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Is it 'safe'? Starch my innards.

Over most of last year I shifted my diet away from low carbohydrate high fat  to lowish carbohydrate high fat + safe starches.

The notion of 'safe' starch may seem weird unless you have been steeped in low carb Paleo diet lore. 

Therein lies a debate...
...which I don't want to get into.

Nor am I going to bring you up to speed. You can Google 'safe starches' yourself.

But I will give you my anecdotal 2 bob's worth:
  1. Much of this Paleo thing misrepresents the eating habits of 'ancestral' peoples -- ye olde hunter gatherers.To presume that 'their' diet was overwhelmingly low carb etcetera is not correct. Traditional diets certainly varied between environments but they were not exclusively as the Paleo-ists argue.
  2. That said there are some problem foods in the transition out of hunter gatherer-dom -- foods like milk and grains (and more recently -- sugar and vegetable oils). As Vanessa Haynes points out:"The idea behind it is that our DNA profile determines that we should live in that way because for 190,000 years we were hunter gatherers. .... The modern diet, especially in the United States, is not probably the healthiest and probably not in Australia either. So educating children about eating naturally, I have no problem with that. Whether it should be the paleo diet, I think we have to be careful of that because we have had 10,000 years of adaptation to agriculture. Have we adapted to grains? Because the true hunter gatherer can't eat grains either. They have not adapted to drinking milk. But yet most Europeans have adapted to drinking milk. So we've got to take these adaptations into consideration."
  3. While eating low carb (under 100 grams/day) I found that on those occasions I didn't (ie: ate more) my blood sugar spiked. You may think that's to be expected and while that may be presumed, the fact that the whole insulin response system wasn't being challenged meant that when it was it tended to over-react.So more carbs routinely rather than much less is probably a good thing -- for me anyway.
  4. Because I was routinely taking blood glucose readings after meals I discovered that I could tolerate some carbs more than others...and the ones I'm tolerating the most are -- that's right -- the ones often referred to as 'safe' starches. I'm a bit touchy with rice but potatoes, sweet potatoes and the like come in under blood sugar budget. That is, so long as I don't pig out.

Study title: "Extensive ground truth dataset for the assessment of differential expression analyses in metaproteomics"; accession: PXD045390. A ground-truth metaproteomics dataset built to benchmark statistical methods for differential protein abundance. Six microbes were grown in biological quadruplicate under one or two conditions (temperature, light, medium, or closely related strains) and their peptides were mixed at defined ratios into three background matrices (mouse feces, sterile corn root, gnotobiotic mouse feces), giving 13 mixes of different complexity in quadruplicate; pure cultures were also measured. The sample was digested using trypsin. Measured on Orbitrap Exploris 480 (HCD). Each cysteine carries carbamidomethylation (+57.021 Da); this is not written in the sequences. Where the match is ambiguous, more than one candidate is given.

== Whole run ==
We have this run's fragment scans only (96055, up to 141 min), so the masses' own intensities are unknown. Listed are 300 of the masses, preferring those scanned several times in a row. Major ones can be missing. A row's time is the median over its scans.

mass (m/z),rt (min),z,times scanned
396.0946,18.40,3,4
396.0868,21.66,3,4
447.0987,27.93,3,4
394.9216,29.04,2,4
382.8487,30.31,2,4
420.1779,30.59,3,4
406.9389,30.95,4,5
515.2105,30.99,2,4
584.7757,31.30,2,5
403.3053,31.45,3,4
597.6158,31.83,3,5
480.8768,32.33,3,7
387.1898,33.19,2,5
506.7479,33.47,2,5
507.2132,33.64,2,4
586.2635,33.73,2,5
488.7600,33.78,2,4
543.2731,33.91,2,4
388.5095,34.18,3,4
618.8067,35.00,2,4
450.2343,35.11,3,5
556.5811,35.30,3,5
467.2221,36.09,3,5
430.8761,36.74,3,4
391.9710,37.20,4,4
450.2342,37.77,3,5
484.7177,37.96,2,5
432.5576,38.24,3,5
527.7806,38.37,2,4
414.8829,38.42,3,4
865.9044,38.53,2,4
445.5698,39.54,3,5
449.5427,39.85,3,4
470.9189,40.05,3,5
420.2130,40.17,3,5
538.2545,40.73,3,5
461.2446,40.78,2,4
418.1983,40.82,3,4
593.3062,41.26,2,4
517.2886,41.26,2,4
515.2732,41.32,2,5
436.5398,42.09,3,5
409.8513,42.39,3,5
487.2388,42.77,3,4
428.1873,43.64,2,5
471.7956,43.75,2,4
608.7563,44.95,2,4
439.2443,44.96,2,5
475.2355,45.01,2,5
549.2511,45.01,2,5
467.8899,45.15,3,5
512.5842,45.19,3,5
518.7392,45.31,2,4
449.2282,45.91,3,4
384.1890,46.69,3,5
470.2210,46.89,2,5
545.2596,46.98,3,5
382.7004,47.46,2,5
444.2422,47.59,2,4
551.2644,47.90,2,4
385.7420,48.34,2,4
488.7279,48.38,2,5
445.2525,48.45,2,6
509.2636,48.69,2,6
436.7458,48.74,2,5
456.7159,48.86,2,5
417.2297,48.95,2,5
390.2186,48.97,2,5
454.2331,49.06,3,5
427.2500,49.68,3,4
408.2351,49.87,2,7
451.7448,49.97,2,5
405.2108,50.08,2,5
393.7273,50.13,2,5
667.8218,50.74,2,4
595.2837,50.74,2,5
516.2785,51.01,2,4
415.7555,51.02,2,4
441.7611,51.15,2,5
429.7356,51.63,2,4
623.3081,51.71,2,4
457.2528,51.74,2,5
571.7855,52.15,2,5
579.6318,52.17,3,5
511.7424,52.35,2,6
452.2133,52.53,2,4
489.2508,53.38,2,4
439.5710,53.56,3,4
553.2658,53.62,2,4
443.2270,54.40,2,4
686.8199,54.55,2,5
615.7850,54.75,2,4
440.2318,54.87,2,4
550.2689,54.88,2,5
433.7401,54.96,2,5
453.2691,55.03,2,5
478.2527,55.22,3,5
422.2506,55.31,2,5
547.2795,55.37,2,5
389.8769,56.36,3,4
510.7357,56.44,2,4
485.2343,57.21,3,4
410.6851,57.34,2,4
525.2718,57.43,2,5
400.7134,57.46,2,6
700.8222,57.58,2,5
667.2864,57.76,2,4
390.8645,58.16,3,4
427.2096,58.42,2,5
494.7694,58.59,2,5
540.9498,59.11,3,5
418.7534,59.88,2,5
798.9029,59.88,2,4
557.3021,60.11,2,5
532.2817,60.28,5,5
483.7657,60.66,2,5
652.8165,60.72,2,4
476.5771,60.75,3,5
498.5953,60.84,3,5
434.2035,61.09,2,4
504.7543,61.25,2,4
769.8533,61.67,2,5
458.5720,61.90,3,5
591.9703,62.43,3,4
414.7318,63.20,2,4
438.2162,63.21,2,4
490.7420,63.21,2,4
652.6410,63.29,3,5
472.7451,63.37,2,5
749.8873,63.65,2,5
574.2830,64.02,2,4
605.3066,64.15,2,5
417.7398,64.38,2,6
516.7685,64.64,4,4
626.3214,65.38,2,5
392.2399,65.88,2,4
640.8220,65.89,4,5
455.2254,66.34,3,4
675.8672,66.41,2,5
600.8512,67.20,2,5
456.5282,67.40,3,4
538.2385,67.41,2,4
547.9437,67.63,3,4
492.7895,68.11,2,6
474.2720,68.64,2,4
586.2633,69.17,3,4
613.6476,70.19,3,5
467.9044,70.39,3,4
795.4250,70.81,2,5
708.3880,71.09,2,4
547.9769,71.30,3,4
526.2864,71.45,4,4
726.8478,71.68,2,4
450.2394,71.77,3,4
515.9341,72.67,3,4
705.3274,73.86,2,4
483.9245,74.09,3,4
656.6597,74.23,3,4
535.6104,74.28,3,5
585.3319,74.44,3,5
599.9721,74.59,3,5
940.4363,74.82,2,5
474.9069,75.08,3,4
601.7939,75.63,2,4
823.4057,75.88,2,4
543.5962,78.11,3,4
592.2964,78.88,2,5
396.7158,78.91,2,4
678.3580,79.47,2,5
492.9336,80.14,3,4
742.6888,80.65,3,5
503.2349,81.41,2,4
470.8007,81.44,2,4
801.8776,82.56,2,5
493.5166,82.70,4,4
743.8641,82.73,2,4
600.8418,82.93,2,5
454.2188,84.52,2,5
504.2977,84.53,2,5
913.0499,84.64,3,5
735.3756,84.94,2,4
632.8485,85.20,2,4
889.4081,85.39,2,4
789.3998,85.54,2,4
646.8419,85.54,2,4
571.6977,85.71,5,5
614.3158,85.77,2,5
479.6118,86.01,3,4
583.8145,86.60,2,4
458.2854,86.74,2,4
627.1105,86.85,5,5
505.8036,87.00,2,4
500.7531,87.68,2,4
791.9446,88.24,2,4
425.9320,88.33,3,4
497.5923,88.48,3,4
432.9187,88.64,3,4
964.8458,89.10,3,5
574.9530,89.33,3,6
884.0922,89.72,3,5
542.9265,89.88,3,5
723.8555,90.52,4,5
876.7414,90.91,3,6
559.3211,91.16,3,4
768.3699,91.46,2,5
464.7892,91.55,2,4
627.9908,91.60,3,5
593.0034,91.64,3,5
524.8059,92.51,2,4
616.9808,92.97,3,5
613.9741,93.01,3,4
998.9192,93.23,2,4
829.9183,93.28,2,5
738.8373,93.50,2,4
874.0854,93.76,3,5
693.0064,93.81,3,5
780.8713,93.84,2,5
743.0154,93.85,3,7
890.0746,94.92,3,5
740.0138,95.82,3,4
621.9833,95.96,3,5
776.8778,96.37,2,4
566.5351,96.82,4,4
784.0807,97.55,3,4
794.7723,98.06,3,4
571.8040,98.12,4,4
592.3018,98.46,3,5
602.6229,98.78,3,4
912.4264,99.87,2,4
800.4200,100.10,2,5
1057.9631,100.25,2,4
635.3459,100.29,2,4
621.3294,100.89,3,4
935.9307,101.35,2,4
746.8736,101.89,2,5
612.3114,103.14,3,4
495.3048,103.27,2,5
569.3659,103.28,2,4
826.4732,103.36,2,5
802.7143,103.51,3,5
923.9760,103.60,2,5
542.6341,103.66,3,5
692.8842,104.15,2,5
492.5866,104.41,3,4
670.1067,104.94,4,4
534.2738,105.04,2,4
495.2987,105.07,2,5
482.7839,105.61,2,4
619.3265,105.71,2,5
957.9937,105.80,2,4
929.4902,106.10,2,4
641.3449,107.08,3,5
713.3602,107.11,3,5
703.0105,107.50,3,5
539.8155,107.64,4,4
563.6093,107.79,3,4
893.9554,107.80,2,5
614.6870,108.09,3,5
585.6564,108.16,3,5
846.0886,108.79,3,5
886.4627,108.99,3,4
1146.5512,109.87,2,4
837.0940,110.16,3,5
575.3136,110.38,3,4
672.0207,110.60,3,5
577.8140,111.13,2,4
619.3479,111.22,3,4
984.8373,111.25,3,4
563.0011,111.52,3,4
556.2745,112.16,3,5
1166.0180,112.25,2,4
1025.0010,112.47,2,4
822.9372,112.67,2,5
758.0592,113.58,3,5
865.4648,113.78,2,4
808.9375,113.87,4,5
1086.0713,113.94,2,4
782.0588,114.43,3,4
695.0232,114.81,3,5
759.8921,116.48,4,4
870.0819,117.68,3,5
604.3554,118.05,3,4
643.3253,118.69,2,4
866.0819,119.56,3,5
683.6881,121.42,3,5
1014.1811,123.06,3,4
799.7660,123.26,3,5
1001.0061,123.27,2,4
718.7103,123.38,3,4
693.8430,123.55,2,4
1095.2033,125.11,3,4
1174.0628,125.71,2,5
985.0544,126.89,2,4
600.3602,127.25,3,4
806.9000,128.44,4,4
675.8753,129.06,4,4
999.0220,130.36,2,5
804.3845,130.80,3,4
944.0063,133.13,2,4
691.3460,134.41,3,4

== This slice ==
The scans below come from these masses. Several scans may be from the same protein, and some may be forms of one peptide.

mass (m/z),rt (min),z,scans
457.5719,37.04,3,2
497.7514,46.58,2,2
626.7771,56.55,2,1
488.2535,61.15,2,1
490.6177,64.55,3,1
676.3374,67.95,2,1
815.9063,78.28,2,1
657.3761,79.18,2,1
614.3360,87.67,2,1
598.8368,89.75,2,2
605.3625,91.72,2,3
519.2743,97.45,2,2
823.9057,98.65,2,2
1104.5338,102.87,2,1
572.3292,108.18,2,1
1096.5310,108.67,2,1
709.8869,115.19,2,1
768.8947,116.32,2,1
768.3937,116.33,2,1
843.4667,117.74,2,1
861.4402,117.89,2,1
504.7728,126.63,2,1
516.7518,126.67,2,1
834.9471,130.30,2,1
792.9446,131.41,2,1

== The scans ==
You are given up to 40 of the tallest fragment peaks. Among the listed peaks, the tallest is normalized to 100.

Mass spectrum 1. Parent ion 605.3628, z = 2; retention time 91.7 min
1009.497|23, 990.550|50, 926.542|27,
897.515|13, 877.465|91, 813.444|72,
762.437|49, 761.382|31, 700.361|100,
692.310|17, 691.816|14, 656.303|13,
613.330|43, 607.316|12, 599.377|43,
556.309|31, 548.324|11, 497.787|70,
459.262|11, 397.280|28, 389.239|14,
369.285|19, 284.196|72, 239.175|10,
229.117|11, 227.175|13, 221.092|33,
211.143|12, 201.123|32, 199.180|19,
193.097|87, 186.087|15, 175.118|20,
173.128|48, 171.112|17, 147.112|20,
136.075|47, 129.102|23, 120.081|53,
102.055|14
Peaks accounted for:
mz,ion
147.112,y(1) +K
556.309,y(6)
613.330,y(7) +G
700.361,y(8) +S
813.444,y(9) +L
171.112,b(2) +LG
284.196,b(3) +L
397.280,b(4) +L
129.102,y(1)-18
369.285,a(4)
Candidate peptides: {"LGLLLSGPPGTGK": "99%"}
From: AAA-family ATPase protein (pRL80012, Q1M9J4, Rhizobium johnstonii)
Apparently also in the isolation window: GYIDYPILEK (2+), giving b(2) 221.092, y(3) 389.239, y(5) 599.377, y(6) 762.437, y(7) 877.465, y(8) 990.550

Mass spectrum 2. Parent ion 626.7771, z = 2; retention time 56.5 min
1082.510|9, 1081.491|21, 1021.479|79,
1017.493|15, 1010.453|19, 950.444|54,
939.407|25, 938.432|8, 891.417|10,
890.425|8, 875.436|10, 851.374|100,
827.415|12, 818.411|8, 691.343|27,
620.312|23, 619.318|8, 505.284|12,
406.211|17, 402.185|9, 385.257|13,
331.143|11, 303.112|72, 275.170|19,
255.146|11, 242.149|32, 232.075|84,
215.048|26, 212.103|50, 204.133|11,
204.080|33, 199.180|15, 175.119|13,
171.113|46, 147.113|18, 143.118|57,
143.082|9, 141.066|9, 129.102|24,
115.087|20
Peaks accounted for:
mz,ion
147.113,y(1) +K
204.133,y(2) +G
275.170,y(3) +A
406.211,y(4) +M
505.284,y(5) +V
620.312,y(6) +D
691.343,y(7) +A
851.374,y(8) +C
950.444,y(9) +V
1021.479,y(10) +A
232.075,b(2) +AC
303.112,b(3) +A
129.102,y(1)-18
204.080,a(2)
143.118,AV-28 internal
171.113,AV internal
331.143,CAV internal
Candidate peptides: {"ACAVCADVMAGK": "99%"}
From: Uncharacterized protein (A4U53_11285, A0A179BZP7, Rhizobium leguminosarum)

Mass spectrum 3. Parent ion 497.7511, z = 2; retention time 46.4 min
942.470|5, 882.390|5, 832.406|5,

5. So I'm back eating these starches. Potatoes. Sweet potatoes. Yams. Oca (New Zealand Yam).  Rice ...and any  other, often exotic, starchy vegetable I can find and tolerate. But no bread. No sugar. No wheat. No pasta. No dried legumes. Since I can grow a lot of these veg, I'm on a great culinary and horticultural journey.
  6. But the trick is in the mix. Starches plus....vinegar or yogurt or fats or pickles or some other acid or oil. No vegetable oils. A few nuts. Any other veg. I don't eat much fruit -- more from habit rather than preference.
  7. And it's all good. I have more energy. I put on weight initially but now it is coming off. My gut is happier and my gastronomical universe has expanded.I'm eating about 400-500 grams of  these starches each day.My menu planning is easier and I've learnt to respect the nutritional value of these starchy foods -- not so much white rice, but the tubers are nutritionally rich.
  8. I eat other veg of course -- especially colourful root vegetables, cucurbits, greens and herbs -- and meat (mainly lamb as it's my passion), fish and eggs. Steamed or boiled chicken. A little bit of pork. 
  9. Blood sugars: doing fine. Occasionally pass my target threshold of 6.7 mmol one hour after meals but well within acceptable frequencies for a person with Type II Diabetes.
  10. So all good...and I love these starches! It's like I've broken a fast. When you move away from a dependence on wheat flours and corn ... and base your meals on these other starches the menu is very different.
  11. My regret is that I've drifted some way from my preferred Arab and Mediterranean culinary preferences as I'm now locating my menu hunting in the great tuber growing cultures of the world. But there are adaptions. The Koreans, for instance, make an awesome noodle out of sweet potato starch -- dangmyeon. And then there is the big wide world of rice noodles....
  12. You can do a lot with tubers....
  13. I don't drink much pure milk -- except a dash in tea -- but yogurt I indulge in.Yogurt is the primary solution to 'adapting' to milk...that and cheeses. 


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